OGDEN -- Emergency room physicians are seeing a rise in the incidences of children experiencing nicotine poisoning from ingested or spilled e-cigarette refills.
Janet Smith, director of emergency services at Ogden Regional Medical Center, said the refills are toxic to drink or touch and can be fatal to children.
"E-cigarette refill liquid is very attractive because it smells good, is brightly colored like candy or juice and has artificial flavors like grape, sugar cookie, pina colada and more," Smith said. "The small containers contain highly concentrated amounts of nicotine as well as other chemicals. Nicotine can also be absorbed through the skin in toxic amounts and the area."
Smith said symptoms of nicotine poisoning include everything from abdominal cramps, agitation, muscle twitches, rapid breathing, burning in the mouth, confusion and convulsions to drooling, fainting, coma, rapid heart beat on breathing cessation.
Anna Guymon, tobacco prevention and control program specialist at the Weber-Morgan Health Department, said she is very concerned with the news, but not surprised.
"We have heard several anecdotes from school resource officers about youth drinking the e-cigarette 'juice' with adverse health effects reported," she said. "Ingestion of the e-juice has already resulted in the death of a child" in Israel.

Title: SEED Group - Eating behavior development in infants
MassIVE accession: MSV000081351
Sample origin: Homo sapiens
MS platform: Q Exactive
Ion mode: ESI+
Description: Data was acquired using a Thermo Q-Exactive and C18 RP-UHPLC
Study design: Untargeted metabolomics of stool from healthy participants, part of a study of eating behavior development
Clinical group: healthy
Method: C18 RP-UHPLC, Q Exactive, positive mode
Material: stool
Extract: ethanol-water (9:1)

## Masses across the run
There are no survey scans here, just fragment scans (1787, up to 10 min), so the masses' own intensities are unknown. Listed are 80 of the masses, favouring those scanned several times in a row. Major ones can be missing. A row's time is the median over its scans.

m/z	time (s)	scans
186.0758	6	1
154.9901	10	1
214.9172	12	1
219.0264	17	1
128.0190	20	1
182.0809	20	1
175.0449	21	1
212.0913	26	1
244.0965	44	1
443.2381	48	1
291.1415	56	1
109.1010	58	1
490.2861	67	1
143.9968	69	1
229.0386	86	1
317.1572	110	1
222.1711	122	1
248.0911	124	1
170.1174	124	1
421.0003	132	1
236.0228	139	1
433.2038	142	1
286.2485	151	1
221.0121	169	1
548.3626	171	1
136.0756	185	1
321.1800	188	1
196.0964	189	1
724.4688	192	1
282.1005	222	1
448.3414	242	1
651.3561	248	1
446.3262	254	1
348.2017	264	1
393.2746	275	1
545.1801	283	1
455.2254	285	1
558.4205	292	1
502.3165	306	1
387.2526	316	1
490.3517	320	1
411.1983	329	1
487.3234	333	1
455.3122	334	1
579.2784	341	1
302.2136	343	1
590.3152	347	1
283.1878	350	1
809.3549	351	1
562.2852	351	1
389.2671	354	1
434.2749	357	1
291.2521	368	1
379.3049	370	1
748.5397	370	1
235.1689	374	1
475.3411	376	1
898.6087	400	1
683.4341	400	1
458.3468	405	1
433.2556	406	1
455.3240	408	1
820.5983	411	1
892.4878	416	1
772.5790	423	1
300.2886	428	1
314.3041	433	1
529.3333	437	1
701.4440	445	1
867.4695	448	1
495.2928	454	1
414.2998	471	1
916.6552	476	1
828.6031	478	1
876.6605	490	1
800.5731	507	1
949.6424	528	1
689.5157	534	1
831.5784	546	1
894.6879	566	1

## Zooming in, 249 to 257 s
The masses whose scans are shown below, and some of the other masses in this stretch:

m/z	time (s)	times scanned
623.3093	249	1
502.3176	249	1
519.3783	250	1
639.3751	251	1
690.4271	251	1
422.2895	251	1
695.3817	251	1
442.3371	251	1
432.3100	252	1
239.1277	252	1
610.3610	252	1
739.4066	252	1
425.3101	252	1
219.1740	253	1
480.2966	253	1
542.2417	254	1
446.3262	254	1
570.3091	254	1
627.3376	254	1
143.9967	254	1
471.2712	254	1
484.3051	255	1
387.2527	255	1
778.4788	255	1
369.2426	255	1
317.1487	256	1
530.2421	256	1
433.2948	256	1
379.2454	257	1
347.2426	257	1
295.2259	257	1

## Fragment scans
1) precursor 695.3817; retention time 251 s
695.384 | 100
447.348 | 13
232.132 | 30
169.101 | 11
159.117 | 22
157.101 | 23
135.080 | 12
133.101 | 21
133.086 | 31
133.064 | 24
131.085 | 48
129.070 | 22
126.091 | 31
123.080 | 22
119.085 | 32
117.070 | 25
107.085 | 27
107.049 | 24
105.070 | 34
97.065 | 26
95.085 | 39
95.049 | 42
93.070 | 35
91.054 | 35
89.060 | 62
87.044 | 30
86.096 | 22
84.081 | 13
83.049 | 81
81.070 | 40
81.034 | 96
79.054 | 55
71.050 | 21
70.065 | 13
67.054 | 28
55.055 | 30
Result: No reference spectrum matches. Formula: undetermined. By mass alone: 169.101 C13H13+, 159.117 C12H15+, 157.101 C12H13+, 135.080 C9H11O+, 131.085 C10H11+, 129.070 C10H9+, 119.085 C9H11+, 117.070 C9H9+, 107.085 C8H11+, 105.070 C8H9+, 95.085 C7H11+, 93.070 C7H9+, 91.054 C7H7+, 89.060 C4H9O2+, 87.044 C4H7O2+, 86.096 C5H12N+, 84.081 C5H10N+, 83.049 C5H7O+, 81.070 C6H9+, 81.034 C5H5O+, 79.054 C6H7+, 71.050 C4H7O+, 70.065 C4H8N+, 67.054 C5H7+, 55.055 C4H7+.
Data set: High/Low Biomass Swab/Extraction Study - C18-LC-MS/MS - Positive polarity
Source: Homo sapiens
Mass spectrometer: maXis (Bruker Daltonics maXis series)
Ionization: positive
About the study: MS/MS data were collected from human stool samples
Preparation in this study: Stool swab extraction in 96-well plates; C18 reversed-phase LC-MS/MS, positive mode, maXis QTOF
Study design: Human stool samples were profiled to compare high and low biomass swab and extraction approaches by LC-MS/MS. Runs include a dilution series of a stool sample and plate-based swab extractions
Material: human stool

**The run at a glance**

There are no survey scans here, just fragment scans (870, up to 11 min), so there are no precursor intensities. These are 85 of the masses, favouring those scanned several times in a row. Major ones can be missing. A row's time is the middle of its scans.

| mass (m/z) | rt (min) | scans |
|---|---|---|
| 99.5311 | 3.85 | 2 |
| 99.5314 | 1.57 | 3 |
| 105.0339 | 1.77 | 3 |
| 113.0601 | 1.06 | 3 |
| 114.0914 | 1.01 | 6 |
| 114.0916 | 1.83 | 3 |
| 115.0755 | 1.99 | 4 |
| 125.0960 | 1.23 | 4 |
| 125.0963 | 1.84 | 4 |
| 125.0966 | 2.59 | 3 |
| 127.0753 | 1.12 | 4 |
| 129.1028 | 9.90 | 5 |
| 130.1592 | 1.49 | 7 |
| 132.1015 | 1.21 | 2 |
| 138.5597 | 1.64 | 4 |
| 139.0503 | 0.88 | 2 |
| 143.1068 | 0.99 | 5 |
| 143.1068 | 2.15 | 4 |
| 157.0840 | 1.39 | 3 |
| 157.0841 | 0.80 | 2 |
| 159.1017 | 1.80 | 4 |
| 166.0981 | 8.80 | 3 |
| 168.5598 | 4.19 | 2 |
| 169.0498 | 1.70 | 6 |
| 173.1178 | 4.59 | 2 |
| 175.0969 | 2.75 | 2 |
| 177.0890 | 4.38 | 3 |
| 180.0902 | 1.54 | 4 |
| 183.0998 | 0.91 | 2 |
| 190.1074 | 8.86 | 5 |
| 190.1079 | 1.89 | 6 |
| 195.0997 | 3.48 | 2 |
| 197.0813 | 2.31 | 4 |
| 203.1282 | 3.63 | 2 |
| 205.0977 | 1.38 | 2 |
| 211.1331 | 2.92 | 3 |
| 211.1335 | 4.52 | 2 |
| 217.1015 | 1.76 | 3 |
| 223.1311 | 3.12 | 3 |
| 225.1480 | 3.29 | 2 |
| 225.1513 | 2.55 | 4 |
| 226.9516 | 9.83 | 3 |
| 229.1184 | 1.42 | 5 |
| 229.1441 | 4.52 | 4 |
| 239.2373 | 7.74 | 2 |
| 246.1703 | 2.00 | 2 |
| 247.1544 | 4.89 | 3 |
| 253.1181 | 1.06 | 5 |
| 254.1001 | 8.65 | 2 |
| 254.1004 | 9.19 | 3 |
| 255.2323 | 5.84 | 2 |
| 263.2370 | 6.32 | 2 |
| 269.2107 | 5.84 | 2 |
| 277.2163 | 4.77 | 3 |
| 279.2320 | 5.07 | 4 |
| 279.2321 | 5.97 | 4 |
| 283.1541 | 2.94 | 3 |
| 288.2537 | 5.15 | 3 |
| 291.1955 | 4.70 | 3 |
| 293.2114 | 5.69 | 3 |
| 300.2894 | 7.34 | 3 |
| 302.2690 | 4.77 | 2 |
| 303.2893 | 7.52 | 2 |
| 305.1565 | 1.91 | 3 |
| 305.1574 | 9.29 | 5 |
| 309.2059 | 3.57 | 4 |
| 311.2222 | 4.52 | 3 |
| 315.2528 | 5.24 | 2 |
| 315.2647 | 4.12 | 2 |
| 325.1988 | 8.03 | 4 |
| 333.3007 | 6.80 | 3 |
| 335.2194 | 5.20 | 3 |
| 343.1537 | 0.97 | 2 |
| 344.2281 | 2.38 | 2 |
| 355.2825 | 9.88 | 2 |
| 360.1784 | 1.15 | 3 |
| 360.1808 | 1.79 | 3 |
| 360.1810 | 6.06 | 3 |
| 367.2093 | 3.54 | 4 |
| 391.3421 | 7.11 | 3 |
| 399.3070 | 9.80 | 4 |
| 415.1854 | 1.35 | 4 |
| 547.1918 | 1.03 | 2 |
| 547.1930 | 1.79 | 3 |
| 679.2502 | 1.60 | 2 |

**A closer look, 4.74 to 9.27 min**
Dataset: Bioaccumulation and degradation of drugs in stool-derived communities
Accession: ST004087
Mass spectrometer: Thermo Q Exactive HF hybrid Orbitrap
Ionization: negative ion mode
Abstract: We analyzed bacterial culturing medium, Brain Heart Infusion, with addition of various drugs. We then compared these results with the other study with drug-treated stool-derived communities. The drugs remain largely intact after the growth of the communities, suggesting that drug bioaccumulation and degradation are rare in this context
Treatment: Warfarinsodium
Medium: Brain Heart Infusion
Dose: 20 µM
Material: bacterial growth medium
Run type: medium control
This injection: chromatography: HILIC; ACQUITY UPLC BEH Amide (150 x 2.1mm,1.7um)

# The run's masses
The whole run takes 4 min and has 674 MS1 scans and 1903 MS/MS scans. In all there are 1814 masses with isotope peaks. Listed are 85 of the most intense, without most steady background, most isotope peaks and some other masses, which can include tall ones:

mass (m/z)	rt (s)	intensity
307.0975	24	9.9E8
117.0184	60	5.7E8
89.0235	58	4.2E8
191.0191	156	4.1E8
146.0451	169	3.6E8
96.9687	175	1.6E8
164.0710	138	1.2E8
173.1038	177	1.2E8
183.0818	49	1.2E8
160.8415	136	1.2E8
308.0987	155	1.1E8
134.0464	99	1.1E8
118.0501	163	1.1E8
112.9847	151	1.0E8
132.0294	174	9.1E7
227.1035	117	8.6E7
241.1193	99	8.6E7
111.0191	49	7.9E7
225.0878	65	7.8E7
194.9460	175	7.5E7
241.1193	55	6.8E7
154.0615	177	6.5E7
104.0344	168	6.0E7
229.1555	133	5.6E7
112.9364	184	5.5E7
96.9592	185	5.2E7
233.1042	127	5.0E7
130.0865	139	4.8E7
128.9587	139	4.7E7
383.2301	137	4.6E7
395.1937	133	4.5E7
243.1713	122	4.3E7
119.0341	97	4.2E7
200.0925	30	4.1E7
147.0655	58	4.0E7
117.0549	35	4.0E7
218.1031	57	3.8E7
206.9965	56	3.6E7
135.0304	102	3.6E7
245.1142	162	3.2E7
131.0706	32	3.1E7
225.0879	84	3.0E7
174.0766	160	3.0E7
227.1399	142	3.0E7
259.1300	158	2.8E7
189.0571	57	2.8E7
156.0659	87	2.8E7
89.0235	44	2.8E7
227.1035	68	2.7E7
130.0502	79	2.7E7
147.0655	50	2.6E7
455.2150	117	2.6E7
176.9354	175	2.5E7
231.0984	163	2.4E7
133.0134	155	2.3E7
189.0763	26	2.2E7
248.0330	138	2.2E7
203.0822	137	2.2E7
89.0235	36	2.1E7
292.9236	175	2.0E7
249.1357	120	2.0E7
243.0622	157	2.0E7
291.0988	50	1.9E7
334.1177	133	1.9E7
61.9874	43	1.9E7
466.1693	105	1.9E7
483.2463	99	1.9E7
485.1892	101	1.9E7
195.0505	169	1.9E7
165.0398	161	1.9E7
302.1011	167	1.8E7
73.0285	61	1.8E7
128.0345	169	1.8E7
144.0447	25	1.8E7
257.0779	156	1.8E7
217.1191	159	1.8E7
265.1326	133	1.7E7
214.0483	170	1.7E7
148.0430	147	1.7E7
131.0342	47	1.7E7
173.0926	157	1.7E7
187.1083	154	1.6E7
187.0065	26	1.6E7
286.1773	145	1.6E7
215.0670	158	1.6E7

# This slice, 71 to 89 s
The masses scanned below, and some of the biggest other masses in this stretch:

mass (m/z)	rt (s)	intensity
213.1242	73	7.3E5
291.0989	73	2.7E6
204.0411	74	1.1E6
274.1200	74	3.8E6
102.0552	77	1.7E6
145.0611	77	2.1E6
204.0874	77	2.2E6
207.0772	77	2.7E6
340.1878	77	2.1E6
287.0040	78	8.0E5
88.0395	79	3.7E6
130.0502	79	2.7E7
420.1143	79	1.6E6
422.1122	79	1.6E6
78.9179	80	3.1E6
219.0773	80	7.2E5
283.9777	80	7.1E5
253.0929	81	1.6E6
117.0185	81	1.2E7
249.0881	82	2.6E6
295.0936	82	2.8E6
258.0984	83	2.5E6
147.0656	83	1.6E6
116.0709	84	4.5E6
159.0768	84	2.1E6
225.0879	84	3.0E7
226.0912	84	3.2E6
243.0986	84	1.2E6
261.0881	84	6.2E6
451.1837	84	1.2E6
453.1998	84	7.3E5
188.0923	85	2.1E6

Guymon said peer-reviewed studies published so far report people passively exposed to e-cigarettes aerosol absorb nicotine (measured as cotinine), with one study showing levels comparable to passive smokers.
"Nicotine is a poison, and pound for pound children are at a higher risk than adults for health effects," she said. "Due to their small size, children breathe more rapidly and take in more secondhand smoke, or secondhand vapor than adults."
Smith and Guymon said if a child accidentally ingests the refills, get emergency care immediately.